Well, I’m full of turkey, stuffing, mashed and sweet potatoes, a myriad of appetizers, lasagna, and slices of ricotta, pecan, and Boston cream pie. My goal was not to eat too much on Thanksgiving Day, and I didn’t, since my attention was on cooking and serving my guests. However, all promises to myself about being moderate went bye, bye, the next day. It was as if I had an internal “pac man” that needed to be fed over and over. I also could not quell the internal dialogue that kept focusing on telling me to try the leftovers. I found myself walking in the direction of the refrigerator as if I had become part of a zombie cult.
I awoke Saturday, the day after my glutenous noshing to over-eaters guilt and a body that felt somewhat analogous to a hot air balloon! Where did all my good intentions go? Obviously they were plucked out of my conscious mind leaving me hypnotized by the contents of the refrigerator.
This is not the first time I have gone down this path. I have struggled with my weight for the greater part of my life. Ten pounds up, ten pounds down, fifteen pounds up, fifteen pounds down, twenty pounds up, twenty pounds down. The cycle keeps repeating itself according to where I am in life. I’ve actually achieved a good weight at times through being incredibly vigilant. I’ve done all the things that the weight-loss police have advocated, portion control, exercise, food diaries, etc. There’s no doubt that they work, but then something happens, like the birth of my children, divorce, being a care-taker for an elderly parent, earning a living, or having health problems. It doesn’t have to be a serious problem that precipitates over-eating. It could be going on a vacation, or celebrating a holiday.
I’ve tried a plethora of diets, and a lot of them work. However, I really want to have an entourage of individuals that makes sure I don’t deviate from my goals. After all why can’t I lose twenty pounds in three weeks like the movie stars that are showcased as models for the rest of us. They have babies and fit into clothes they wore as toddlers right after the baby is born. I look like I never gave birth.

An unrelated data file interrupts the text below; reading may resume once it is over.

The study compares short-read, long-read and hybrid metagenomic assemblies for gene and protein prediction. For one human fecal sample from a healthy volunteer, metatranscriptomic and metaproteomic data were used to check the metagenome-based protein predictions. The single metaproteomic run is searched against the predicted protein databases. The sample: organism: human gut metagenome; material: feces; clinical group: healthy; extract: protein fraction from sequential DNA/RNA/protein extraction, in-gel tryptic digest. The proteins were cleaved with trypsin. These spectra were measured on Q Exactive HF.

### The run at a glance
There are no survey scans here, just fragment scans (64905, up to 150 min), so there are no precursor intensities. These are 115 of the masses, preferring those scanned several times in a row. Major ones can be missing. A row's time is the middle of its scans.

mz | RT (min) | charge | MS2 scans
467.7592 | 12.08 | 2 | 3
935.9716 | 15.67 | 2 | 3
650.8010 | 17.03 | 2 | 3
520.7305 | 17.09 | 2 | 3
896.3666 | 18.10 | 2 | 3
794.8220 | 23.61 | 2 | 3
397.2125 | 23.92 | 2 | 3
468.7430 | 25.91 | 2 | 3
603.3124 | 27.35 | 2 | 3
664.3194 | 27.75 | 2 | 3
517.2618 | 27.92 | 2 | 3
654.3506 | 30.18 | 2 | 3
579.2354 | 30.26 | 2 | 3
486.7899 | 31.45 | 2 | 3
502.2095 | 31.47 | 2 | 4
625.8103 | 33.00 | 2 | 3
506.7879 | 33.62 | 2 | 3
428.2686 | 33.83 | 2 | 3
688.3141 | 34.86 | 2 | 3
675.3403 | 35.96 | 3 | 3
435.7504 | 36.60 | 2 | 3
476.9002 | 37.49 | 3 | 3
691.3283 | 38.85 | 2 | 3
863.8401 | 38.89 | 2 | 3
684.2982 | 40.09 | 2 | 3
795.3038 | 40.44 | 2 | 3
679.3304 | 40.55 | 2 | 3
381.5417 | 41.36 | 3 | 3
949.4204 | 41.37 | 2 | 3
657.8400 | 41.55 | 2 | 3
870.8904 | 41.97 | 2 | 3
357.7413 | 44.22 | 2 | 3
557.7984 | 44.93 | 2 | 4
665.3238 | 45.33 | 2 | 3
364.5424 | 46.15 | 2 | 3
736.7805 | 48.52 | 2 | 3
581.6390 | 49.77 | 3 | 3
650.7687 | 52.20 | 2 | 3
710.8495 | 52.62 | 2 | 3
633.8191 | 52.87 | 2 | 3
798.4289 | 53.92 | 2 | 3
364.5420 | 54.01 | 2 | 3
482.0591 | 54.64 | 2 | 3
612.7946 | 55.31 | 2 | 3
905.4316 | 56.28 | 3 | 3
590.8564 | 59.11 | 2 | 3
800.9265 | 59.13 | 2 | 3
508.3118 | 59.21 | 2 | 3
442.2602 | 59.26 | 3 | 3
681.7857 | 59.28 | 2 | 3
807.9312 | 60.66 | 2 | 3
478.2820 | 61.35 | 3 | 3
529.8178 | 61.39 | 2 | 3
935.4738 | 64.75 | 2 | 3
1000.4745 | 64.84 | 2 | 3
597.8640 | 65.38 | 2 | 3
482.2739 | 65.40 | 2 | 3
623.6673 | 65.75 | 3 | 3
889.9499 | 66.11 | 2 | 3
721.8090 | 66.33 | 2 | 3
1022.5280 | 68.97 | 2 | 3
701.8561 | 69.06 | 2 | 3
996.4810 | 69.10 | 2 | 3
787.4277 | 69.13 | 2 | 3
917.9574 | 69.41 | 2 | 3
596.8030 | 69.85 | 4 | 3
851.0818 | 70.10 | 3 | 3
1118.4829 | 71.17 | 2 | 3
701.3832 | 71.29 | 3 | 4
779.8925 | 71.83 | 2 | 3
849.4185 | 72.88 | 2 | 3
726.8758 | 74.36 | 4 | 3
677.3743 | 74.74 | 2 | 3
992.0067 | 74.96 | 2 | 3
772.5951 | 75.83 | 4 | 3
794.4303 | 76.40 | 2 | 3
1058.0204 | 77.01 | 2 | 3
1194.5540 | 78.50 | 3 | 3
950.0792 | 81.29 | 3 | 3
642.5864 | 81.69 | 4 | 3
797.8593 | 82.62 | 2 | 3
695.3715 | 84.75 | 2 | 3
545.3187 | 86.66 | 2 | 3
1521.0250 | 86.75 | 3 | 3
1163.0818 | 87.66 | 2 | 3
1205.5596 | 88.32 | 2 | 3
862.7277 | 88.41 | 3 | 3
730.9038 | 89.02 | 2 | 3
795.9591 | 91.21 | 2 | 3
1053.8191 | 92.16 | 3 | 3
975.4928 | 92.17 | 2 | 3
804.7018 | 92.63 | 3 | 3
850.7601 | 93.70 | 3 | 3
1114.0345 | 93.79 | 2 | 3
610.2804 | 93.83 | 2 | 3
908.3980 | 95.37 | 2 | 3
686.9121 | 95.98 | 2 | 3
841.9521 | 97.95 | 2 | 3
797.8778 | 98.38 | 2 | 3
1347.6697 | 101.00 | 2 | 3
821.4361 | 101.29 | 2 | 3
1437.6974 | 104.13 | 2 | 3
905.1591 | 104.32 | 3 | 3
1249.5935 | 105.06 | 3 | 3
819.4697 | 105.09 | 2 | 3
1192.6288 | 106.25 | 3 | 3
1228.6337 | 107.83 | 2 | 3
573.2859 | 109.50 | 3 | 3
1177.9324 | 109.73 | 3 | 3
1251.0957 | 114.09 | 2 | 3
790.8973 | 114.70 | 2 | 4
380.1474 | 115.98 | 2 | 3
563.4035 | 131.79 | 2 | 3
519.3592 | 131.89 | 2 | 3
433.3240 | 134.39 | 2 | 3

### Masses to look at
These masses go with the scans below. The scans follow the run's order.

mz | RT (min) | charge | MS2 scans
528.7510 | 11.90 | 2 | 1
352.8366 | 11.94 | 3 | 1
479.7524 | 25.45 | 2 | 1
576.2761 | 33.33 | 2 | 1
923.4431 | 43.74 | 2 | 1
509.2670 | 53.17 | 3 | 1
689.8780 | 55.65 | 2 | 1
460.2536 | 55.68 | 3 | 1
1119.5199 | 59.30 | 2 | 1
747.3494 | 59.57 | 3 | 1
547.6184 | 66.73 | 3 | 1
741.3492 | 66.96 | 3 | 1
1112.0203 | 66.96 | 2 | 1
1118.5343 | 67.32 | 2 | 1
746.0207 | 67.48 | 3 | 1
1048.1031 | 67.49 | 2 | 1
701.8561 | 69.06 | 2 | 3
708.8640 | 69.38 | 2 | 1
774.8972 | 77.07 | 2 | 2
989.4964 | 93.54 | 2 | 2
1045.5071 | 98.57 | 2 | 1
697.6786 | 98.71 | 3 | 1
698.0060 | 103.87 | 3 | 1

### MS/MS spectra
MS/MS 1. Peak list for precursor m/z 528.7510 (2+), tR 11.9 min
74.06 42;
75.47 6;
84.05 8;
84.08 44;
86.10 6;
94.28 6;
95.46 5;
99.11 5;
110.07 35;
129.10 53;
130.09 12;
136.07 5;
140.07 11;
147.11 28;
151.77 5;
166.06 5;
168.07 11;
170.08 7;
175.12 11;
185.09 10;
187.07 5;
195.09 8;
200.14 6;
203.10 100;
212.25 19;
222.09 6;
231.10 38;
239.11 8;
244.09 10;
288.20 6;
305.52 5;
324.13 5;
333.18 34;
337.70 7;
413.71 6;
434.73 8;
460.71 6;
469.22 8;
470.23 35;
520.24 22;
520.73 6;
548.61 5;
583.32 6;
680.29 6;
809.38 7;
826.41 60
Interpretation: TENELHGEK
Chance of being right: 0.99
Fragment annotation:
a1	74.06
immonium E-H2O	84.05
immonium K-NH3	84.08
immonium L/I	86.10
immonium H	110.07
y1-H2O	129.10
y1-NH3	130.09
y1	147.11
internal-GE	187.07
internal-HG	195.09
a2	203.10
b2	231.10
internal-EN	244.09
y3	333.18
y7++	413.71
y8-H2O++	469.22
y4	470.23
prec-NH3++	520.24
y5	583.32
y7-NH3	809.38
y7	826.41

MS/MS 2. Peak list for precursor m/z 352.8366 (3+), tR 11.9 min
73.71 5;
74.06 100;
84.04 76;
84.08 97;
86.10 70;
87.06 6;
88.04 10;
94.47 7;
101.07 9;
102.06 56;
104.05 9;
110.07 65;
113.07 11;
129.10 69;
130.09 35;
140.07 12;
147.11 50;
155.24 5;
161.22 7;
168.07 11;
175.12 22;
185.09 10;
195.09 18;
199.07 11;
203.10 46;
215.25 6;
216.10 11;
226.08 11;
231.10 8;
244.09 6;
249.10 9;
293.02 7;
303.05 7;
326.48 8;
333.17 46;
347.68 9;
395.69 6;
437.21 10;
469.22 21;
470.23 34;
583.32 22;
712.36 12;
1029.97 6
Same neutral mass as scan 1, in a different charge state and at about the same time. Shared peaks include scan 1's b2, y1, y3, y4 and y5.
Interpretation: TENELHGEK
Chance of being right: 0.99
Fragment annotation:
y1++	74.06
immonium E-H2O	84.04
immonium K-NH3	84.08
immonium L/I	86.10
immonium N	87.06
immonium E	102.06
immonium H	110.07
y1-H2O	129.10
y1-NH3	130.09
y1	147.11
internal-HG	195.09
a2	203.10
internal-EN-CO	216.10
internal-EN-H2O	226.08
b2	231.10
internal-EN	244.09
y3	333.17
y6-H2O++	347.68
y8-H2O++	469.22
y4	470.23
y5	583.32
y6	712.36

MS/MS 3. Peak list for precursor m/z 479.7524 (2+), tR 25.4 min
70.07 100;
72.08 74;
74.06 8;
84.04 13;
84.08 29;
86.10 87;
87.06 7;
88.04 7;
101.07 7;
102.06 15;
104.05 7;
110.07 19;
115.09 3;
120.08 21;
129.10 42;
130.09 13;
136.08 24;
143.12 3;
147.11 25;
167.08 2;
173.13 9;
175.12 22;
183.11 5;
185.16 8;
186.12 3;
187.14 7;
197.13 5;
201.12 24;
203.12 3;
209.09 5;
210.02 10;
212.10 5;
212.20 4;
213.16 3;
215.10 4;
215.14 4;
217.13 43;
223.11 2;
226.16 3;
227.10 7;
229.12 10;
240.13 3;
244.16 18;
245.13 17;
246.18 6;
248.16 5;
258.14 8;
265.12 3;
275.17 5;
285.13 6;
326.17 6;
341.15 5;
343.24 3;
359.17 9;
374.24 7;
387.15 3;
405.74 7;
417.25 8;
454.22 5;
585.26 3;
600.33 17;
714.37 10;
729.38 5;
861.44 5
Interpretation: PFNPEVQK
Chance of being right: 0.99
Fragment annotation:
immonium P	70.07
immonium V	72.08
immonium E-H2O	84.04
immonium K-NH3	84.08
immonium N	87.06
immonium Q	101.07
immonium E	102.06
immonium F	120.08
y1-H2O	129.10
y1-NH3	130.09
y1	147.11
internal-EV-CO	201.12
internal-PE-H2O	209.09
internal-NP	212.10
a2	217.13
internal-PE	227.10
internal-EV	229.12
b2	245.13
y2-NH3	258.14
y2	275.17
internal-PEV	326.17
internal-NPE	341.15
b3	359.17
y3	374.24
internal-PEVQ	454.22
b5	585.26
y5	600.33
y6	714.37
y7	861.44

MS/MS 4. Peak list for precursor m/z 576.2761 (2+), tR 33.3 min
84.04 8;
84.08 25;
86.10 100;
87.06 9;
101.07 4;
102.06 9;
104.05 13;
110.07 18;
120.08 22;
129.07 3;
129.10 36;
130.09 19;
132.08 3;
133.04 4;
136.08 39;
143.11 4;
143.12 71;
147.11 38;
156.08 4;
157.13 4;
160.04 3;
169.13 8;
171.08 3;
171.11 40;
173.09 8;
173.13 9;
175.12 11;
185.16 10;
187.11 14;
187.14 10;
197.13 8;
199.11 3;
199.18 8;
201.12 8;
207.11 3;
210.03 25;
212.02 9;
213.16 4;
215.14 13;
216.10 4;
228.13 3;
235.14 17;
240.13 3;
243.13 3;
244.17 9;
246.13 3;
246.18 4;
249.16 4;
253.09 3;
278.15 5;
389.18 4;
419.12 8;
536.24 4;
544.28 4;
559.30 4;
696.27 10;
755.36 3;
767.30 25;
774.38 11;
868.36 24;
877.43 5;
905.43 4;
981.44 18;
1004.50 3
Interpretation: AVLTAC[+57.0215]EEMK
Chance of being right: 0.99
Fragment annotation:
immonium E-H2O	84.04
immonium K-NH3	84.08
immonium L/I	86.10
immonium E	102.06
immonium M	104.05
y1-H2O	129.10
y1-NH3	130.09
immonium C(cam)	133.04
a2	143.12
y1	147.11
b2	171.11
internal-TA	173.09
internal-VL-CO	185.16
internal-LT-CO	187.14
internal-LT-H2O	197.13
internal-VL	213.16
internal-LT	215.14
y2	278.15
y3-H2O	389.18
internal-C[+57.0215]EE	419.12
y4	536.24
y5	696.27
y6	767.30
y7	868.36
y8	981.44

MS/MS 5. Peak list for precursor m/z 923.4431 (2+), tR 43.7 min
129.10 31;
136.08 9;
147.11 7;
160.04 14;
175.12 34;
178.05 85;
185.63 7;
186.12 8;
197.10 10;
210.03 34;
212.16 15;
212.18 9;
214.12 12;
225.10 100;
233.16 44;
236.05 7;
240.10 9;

I know some of you are thinking,”you can do it”, just write you affirmations, stop eating gluten, eat less, and walk more. And believe me I haven’t given up. But I do accept a certain reality. I will never be “sylph like”. I have gained and lost a tribe of people, so there are more of me around that you might recognize. By the way, enjoy your leftovers!
5 Replies to “The Gift that Keeps Giving”
I did the same thing! Now I’m reading, “Japanese women never get old or fat!” Maybe next year I’ll make a seaweed tofurkey for thanksgiving! I won’t gain weight because I won’t want to eat it! LOL! XO!
Hoo boy. I hear ya’ on this one. Best laid plans and all…
I think the only thing that helped me (besides being ticked off at myself when my clothes were tight – I’m NOT a clothes shopper, so the ones I have pretty much last until they’re threadbare) was an App on my iPad called MyFitnessPal. I treated it like a game, and it has done for me what I couldn’t do for myself. Sure, I still have my ‘raid the fridge’ days, but I’m better now and treat myself nicer along with loving myself a little bit more. ‘Sylph like’ ain’t gonna happen.
As far as I’m concerned, (and I have actually spoken to you a little during a ‘Power Within’ event in Calgary), I think you look terrific. 🙂
Denial is a lot less stressful…
Every mouthful seems to appear immediately on my thighs! I ate with abandon till my pants felt so tight I could barely move! I start out wearing the tightest pants I own then when I can no longer breathe I’m forced to stop. I never weigh myself. My trick is to keep wearing the tight pants till they are not tight anymore. That’s my way to control consumption.
I was in that same situation, Loretta. The food is just too good to ignore. Thanks so much for the post.